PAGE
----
Writs of habeas corpus are issued by High Courts in India under Article 226 of the Indian Constitution to release and produce a person before the Court who has been otherwise illegally detained. The mother claimed that X, a 25-year-old, who had been self-identifying as a trans woman, had a history of psychiatric illnesses which led her to leave her parental home and live amongst the members of the transgender community. In India, members of the transgender community traditionally live together in groups.
The High Court followed the Supreme Court of India’s celebrated decision in NALSA v. Union of India that recognised gender identity as forming part of the core of one’s personal identity thereby according the protection of the freedom of speech and expression under Article 19(1)(a) of the Indian Constitution to all forms of gender expression and representation. Thus, the High Court held that a transgender person’s expression of personality was constitutionally protected and could not be interfered with by the State.
While the judgement should be appreciated for its focus on individual liberty, especially because the same High Court in another case had recently issued the writ of habeas corpus in clear violation of an adult’s autonomy, as discussed on this blog, the High Court followed a flawed legal procedure in reaching its conclusion.
During the proceedings, X appeared before the High Court and unequivocally asserted that she self-identified as a transgender woman and did not suffer from any mental disabilities. Ideally, at this juncture, the proceedings should have been dismissed since there was no illegal detention as X had voluntarily left her parental home. However, the High Court instead ordered a medical examination based on the petitioner’s contention that psychiatric treatment had been extended to X in the past. Such an order, disregarding X’s clear assertion regarding her identity and subjecting her to a further verification process, was in violation of another aspect of the Supreme Court’s judgement in NALSA, where it observed that, “Gender identity, therefore, refers to an individual’s self-identification as a man, woman, transgender or other identified category.” Self-identification of gender identity was thus considered as part of personal liberty guaranteed under Article 21 of the Indian Constitution. Though the psychological evaluation conducted on X concluded that she did not suffer from any mental disabilities, her statements to the news media are indicative of the mental agony and humiliation she had to go through.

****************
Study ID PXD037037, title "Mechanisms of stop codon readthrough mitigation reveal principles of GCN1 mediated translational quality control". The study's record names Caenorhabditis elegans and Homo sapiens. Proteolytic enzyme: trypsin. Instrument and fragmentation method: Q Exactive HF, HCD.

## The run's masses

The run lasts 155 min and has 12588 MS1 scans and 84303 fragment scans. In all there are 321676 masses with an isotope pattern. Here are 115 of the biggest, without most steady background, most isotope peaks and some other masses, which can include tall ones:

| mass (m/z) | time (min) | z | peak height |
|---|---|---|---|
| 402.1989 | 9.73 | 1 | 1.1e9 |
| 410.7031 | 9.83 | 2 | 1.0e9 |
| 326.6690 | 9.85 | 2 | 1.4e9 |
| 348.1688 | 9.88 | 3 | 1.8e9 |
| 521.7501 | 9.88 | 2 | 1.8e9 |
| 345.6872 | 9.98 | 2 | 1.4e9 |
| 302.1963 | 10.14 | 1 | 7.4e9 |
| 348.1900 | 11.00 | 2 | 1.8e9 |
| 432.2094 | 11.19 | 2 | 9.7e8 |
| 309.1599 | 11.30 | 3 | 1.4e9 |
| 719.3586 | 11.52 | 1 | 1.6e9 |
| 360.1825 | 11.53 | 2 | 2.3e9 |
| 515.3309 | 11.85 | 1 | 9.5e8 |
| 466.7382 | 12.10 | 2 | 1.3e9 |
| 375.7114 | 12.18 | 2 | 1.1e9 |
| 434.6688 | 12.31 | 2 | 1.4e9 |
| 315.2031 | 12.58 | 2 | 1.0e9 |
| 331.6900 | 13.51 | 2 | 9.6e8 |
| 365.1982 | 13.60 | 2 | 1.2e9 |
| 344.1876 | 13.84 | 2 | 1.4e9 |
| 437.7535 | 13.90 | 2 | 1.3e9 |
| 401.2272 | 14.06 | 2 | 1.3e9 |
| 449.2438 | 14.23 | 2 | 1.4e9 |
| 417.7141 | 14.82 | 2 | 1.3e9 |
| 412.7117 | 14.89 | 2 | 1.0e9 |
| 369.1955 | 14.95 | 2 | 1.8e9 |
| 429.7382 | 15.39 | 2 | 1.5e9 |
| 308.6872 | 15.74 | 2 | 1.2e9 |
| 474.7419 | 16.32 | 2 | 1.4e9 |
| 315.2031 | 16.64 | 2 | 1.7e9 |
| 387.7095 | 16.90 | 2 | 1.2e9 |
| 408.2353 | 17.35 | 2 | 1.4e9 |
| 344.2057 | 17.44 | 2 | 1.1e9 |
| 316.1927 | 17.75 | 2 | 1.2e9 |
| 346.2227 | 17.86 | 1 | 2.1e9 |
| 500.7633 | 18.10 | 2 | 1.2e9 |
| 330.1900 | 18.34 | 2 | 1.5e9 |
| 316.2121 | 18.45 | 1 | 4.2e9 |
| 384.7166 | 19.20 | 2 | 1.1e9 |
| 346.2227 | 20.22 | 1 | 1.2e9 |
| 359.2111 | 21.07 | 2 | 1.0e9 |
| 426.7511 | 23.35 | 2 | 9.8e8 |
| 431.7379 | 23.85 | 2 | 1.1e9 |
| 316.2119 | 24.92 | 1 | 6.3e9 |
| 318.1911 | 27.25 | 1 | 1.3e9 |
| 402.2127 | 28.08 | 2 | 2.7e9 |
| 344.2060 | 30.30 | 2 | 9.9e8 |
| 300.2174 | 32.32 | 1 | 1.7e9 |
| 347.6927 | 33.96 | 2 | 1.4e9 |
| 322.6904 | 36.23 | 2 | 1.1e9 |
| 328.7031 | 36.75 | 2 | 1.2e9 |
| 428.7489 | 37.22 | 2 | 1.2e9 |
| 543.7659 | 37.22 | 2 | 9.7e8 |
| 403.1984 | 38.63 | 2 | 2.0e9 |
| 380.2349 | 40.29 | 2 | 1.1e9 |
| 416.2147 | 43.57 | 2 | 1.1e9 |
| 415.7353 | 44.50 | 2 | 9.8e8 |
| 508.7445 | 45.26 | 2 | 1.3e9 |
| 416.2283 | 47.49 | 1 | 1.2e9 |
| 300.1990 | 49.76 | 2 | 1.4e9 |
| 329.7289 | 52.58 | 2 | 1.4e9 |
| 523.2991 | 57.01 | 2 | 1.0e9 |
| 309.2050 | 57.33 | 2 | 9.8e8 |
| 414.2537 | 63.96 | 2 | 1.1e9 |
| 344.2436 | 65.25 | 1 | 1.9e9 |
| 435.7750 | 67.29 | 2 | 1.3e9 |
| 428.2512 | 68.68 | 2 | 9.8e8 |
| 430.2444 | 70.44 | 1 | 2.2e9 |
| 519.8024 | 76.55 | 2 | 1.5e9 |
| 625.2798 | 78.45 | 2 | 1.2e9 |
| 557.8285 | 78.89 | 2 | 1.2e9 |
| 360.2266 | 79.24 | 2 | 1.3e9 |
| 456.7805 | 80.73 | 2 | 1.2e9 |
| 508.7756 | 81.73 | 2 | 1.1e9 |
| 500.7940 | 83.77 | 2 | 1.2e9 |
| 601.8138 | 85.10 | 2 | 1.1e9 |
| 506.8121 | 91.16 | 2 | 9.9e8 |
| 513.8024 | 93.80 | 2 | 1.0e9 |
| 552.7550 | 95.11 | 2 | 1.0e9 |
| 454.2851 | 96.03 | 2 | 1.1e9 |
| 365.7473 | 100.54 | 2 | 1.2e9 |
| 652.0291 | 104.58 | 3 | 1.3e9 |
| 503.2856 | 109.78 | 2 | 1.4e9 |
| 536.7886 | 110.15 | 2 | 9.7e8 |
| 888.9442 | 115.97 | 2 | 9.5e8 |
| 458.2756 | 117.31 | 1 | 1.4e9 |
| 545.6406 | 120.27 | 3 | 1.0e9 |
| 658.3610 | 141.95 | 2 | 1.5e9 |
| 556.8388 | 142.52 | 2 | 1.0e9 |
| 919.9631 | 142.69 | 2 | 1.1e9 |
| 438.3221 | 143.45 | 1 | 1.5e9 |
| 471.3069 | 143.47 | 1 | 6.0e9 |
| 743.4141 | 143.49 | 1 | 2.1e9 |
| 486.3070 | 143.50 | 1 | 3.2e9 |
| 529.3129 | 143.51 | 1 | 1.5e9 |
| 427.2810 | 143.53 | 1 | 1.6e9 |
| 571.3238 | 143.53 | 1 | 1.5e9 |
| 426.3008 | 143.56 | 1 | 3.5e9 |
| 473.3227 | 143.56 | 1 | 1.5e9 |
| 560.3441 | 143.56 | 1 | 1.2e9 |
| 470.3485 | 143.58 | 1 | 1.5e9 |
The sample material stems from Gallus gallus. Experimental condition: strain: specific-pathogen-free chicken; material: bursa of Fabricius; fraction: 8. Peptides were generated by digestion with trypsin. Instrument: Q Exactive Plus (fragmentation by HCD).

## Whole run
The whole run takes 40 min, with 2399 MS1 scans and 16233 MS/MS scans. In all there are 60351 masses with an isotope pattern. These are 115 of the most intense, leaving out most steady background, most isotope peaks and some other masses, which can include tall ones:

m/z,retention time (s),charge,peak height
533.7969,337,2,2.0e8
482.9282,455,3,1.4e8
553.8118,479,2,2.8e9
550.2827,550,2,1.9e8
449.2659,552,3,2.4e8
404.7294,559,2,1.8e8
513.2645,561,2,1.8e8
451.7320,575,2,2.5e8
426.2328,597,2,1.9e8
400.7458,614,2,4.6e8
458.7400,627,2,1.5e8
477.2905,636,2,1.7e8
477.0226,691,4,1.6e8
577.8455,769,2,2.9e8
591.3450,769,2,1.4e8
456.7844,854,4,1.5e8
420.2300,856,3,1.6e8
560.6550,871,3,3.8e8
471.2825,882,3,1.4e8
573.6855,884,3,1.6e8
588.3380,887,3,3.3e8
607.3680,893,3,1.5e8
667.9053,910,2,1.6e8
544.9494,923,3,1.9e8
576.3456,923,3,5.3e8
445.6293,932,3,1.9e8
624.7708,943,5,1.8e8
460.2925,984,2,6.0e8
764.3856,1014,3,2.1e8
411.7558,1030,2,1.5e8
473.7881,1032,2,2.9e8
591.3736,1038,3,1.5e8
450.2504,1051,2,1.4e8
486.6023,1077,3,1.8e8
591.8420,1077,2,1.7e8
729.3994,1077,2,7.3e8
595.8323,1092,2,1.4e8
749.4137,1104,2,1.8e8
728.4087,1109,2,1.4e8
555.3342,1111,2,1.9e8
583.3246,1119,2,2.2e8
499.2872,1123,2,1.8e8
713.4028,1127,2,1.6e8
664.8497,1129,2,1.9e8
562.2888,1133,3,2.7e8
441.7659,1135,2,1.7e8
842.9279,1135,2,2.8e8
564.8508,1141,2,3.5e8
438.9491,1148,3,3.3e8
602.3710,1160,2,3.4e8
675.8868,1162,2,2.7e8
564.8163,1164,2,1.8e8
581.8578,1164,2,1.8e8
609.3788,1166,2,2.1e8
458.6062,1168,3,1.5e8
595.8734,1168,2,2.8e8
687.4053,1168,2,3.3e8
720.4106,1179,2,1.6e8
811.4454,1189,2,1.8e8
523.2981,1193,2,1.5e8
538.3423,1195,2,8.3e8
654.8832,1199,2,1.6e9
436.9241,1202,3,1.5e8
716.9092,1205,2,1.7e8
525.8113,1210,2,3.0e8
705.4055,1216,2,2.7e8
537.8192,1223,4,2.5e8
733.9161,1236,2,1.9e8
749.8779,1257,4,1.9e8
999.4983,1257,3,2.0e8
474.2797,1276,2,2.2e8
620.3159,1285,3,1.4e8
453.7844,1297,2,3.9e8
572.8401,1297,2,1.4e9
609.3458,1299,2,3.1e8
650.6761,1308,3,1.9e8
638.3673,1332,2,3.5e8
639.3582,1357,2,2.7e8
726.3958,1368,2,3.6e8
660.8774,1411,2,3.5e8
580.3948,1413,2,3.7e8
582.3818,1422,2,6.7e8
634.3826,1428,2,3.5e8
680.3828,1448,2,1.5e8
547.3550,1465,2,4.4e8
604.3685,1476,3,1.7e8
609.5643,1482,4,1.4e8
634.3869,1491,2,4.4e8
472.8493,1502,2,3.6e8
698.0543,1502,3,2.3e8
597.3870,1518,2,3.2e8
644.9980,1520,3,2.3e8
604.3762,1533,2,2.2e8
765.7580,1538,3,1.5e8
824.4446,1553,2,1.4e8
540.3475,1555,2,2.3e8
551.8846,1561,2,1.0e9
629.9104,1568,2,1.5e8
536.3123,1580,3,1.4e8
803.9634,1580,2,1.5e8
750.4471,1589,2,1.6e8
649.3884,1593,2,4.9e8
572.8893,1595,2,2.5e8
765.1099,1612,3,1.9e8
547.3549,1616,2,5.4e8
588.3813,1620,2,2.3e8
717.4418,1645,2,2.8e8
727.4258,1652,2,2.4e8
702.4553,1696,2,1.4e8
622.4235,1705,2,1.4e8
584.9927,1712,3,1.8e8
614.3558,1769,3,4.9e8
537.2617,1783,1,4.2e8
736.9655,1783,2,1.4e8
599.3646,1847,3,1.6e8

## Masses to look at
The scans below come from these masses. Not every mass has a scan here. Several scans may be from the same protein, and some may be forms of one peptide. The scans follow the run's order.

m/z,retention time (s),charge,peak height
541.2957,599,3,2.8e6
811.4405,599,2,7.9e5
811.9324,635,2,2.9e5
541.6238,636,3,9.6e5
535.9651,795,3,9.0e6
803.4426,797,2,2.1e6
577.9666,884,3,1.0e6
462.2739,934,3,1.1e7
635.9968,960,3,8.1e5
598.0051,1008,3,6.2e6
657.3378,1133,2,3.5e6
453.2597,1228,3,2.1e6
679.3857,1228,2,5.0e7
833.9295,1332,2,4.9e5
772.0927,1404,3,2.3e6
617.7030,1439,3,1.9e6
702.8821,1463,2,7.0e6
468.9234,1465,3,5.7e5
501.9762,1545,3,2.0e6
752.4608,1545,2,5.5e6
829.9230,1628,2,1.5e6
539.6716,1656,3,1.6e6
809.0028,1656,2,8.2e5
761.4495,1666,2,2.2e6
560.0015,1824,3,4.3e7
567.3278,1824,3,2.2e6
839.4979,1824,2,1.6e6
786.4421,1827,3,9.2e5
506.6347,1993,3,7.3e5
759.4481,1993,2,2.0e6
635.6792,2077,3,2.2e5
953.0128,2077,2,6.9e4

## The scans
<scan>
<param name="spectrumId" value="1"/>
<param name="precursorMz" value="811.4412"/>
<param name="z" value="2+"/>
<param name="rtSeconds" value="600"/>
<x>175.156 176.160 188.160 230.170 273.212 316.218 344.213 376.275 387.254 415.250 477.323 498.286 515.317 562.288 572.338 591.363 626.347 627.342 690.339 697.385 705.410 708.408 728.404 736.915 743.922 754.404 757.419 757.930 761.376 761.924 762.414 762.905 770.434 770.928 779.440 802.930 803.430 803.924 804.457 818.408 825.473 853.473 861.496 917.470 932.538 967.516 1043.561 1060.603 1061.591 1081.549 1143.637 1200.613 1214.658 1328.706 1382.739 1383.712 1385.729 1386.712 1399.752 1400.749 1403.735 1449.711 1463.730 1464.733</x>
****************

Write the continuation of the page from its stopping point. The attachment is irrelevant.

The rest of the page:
Certain statements of the judges in the judgement such as terming X’s situation as an “identity crisis” and quoting Iago’s words “I am not what I am” from Shakespeare’s Othello (used in the context of likening Iago to the devil) to describe her state, are indicative of the High Court’s own discomfiture. Further, while recognizing that X could not be compelled to return to her parental home, the High Court’s sympathies were clear when it observed that this was against the wishes of the mother who was before them, as the petitioner, “with folded hands and tearful eyes”. This is reflective of the need for greater sensitivity from members of the Indian higher judiciary in such cases.
The Kerala High Court’s judgement appears to be an instance where the Court, bound by the weight of precedent, grudgingly reaches a certain conclusion when it would have much preferred otherwise. Thus, while the decision should be welcomed for its application of NALSA in recognising the right of a person to live as transgender, it also points to the urgent need to sensitise members of the higher judiciary in India to prevent prejudice influencing legal processes and outcomes.
Originally Published: http://ohrh.law.ox.ac.uk/indian-high-courts-recognition-of-a-persons-right-to-live-as-transgender-a-bitter-sweet-pill/